The Student Government Association (SGA) welcomed its newly-elected freshman representatives at its weekly meeting on Tuesday in Charles Commons.
Freshman Class President Sam Schatmeyer and Freshman Class Senators Evan Mays, Matt Taj, Coco Cai, Aspen Williams, Lauren Paulet and Nico Daurio were sworn into their new positions by Executive Vice President AJ Tsang.
At the beginning of the meeting, Tsang announced that 100 people participated in the Ban the Box Rally on Saturday. The approximation is based on T-shirt distribution.
Following a talk given by Stanley Andrisse, a postdoctoral fellow at the Hopkins School of Medicine Division of Pediatric Endocrinology, at the first meeting of the year, SGA passed a resolution affirming their support for the Ban the Box movement, which calls for employers to stop requiring job applicants to disclose criminal records.
Both Tsang and Executive President Noh Mebrahtu are strong proponents of the movement.
The SGA is currently in the process of creating a new website to include a larger database of legislation, minutes and other documents dating back to three years in order to keep the student body better informed on the SGA’s activities and goals.
After the budget for each class was reviewed, the discussion shifted to the goals that each sub-committee has for the upcoming year. Senior Class Senator Mieraf Teka discussed the ongoing projects of the Committee of Academic Affairs and Student Services.
“We will work on Intersession class input and work on providing for advising resources for non-pre-meds, including sending out a questionnaire to see what the biggest issues are that we can work to address,” Teka said.
Following the briefings by the chairs of the various committees, each class council summarized their objectives for the semester.
The first event that the senior class council has planned is the beer tasting event this Thursday for seniors who are 21 or older.
In order to make the SGA more accessible to their constituents, the junior class council will continue to hold “Coffee with Council Chats” — or office hours — at Brody Café. The junior class council also plans to initiate a food pantry at Hopkins with their “Save a Slice” event.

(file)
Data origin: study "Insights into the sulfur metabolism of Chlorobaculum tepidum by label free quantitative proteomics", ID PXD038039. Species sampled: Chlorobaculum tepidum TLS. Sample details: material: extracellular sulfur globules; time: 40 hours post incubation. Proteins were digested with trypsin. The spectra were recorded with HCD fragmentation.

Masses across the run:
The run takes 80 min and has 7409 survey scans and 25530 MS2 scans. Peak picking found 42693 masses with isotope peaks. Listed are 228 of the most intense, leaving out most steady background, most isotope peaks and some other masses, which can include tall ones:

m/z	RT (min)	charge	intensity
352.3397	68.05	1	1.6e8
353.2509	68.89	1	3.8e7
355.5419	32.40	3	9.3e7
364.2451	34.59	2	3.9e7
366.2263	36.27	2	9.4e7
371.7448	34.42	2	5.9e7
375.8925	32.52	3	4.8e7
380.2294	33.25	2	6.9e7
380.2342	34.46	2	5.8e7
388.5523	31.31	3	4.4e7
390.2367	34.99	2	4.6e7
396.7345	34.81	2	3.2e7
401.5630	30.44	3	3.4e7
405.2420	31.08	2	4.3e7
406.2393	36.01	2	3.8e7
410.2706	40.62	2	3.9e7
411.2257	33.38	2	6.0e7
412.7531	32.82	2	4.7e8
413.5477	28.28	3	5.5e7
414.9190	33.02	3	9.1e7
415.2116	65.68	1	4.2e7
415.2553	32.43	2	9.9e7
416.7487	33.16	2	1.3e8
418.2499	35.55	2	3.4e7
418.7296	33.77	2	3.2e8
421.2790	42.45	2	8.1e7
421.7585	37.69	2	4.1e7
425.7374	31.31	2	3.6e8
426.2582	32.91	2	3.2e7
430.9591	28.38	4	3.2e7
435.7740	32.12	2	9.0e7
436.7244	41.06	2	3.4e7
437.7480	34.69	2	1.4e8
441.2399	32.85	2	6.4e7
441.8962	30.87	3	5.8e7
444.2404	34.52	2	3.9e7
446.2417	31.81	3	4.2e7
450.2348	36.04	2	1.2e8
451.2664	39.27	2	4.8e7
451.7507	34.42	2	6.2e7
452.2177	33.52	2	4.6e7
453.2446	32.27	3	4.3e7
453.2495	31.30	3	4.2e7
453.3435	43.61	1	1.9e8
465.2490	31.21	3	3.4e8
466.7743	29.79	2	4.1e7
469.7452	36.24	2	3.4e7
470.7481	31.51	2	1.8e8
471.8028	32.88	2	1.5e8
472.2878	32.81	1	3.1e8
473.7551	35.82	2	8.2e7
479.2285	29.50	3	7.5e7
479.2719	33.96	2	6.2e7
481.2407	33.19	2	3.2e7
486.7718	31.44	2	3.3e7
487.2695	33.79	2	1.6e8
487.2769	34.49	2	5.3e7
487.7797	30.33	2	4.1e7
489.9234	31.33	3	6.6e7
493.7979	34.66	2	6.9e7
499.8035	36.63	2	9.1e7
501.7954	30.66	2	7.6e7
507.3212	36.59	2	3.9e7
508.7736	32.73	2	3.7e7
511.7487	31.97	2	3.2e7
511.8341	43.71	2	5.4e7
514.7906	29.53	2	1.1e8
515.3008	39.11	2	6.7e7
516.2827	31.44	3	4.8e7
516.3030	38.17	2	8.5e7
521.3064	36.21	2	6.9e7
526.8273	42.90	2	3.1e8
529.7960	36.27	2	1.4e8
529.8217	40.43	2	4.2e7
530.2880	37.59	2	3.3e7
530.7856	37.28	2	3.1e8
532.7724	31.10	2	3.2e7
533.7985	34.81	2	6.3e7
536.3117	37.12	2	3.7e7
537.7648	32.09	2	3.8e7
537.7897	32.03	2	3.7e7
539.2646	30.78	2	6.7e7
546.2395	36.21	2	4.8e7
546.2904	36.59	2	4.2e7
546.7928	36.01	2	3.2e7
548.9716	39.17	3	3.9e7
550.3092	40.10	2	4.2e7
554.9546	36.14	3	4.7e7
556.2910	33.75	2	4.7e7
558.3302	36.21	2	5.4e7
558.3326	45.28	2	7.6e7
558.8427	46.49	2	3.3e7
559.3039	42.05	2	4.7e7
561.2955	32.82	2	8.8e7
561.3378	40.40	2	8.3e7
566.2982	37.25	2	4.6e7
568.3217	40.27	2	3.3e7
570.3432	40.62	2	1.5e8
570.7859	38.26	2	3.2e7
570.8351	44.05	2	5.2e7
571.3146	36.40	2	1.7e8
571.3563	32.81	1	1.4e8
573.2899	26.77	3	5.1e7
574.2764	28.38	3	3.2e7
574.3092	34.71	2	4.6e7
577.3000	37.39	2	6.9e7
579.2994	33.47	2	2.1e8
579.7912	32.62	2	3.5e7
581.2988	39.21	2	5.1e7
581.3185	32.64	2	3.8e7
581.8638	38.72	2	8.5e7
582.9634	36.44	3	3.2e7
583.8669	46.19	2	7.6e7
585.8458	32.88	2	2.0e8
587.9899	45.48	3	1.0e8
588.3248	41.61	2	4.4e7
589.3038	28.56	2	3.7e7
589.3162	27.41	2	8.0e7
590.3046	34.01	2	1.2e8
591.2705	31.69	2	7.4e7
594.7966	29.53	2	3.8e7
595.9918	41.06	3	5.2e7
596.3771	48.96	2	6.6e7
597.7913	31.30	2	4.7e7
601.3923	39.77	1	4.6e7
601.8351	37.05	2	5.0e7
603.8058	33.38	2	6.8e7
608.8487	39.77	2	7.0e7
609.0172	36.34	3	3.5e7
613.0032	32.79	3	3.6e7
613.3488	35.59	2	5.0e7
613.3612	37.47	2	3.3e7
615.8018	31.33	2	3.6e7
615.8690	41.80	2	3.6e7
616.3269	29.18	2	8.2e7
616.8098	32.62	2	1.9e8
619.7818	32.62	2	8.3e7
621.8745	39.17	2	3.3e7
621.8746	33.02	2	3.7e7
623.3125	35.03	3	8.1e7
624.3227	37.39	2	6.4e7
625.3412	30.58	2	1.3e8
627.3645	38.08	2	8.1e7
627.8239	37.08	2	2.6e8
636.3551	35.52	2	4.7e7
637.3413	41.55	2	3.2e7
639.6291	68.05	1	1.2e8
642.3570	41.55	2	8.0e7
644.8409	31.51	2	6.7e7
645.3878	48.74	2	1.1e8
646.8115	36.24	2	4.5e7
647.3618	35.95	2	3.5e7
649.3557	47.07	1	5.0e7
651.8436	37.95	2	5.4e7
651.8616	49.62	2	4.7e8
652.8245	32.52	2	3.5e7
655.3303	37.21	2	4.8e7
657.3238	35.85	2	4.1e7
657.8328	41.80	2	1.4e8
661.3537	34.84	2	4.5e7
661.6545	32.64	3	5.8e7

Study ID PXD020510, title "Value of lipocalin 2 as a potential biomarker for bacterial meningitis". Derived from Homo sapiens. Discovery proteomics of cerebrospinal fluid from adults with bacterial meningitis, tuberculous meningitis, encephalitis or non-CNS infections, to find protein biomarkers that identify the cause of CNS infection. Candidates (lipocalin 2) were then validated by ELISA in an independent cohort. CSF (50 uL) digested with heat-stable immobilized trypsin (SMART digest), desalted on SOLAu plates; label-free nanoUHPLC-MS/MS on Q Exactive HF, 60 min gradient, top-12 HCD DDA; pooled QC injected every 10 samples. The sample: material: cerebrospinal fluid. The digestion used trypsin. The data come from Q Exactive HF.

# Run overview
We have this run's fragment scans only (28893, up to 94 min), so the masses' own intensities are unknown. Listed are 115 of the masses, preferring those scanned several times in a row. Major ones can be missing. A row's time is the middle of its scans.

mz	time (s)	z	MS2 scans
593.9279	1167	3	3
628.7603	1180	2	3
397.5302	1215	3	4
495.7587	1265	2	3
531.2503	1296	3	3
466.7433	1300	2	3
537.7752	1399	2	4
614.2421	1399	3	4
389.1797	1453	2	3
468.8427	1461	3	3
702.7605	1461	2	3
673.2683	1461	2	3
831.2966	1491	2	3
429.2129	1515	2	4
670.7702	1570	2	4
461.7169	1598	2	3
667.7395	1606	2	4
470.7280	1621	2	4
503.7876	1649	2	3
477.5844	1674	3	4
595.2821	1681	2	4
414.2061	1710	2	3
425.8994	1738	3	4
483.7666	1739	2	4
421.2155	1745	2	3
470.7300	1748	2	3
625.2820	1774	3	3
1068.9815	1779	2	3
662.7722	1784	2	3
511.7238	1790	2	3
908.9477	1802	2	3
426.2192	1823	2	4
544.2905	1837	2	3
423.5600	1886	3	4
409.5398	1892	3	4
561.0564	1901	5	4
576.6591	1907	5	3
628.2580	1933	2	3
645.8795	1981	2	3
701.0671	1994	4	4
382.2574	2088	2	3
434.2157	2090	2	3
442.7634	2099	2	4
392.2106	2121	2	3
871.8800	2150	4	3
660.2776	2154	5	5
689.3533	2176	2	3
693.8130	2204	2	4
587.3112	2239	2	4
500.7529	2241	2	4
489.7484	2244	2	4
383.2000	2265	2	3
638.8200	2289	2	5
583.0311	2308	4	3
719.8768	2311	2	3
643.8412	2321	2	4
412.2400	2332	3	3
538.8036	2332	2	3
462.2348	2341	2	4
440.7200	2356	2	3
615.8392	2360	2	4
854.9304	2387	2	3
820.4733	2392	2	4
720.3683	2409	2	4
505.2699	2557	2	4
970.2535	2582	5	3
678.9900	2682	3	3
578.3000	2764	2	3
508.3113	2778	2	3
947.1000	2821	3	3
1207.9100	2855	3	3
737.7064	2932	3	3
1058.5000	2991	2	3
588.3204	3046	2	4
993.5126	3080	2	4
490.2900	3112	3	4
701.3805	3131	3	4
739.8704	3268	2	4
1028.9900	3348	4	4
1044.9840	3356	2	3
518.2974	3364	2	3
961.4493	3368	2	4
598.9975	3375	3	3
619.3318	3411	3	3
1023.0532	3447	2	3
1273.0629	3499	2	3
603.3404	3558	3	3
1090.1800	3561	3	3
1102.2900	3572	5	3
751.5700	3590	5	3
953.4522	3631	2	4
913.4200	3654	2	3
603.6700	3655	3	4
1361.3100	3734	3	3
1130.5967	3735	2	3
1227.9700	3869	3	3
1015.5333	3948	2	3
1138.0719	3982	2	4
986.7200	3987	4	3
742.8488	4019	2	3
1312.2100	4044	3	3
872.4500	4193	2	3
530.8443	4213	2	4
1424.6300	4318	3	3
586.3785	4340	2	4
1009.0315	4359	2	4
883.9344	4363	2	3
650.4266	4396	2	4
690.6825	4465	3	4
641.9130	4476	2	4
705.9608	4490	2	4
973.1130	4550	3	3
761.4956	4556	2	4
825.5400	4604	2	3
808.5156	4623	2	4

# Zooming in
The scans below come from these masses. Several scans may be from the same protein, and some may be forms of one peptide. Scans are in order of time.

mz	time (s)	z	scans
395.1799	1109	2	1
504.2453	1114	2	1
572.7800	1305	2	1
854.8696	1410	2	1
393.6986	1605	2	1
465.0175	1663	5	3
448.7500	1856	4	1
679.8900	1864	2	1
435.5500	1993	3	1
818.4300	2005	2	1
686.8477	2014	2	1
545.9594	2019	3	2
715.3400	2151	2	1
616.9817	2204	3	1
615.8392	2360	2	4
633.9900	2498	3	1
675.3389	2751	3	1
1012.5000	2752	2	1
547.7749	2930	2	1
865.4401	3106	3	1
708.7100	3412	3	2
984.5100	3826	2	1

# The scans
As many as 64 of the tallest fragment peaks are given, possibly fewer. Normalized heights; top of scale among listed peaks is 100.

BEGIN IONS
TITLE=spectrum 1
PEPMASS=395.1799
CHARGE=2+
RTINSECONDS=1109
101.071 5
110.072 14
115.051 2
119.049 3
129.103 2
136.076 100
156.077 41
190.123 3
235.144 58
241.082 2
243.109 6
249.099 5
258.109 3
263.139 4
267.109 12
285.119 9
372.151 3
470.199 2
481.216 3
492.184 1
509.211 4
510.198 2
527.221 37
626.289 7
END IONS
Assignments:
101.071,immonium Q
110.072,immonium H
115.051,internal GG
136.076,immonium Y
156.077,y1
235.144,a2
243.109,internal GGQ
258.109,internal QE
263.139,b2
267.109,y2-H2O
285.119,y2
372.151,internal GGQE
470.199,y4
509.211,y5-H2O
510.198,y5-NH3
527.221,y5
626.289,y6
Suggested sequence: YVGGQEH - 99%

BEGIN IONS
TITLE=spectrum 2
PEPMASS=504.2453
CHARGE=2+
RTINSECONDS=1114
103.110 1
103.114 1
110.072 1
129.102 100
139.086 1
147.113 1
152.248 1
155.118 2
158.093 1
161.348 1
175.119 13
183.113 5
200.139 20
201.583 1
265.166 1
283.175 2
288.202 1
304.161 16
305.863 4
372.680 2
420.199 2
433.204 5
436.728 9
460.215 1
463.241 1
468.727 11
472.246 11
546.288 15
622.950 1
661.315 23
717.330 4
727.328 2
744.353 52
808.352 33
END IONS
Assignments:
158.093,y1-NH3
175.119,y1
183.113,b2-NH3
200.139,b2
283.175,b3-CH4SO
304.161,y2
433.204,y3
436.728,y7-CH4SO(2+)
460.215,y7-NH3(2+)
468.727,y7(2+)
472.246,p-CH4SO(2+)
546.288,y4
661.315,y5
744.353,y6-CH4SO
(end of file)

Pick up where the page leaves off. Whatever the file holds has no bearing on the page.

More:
Assistant Dean for Diversity and Inclusion Darlene Saporu discussed initiatives that the Office of Diversity and Inclusion have begun this semester, including Diversity Champions, or faculty leaders within each department, who work to advance their department’s diversity and inclusion goals. Another initiative is a fellowship for faculty members that is designed for diversity and inclusion work.
Saporu also mentioned the challenges that her office face, particularly the limited number of applicants with diverse backgrounds.
“Especially in STEM and natural sciences, we are dealing with a very small pool of candidates with PhDs,” she said. “We have been working on outreach to the younger population, getting involved in volunteer work, partnerships, to get younger people interested in STEM careers.”
She also mentioned that there is stiff competition with other institutions over candidates, particularly those in engineering fields. However, she also stressed more positive aspects of Hopkins, citing the prestigious research opportunities for faculty and the location of Hopkins in Baltimore.
“Some of you may see Baltimore as an opportunity, some of you may see it as a challenge,” Saporu said. “We see it as an opportunity. Baltimore definitely has a lot to offer.”
Tsang then presented information about the Homewood Council on Inclusive Excellence, which was launched in September 2016 after the idea was broached at an open forum with more than 100 attendees.
Sophomore Class President Anthony Boutros informed the SGA about plans for a new office for the Student Disabilities Services.
The meeting adjourned after a quick discussion about spirit wear for the SGA members.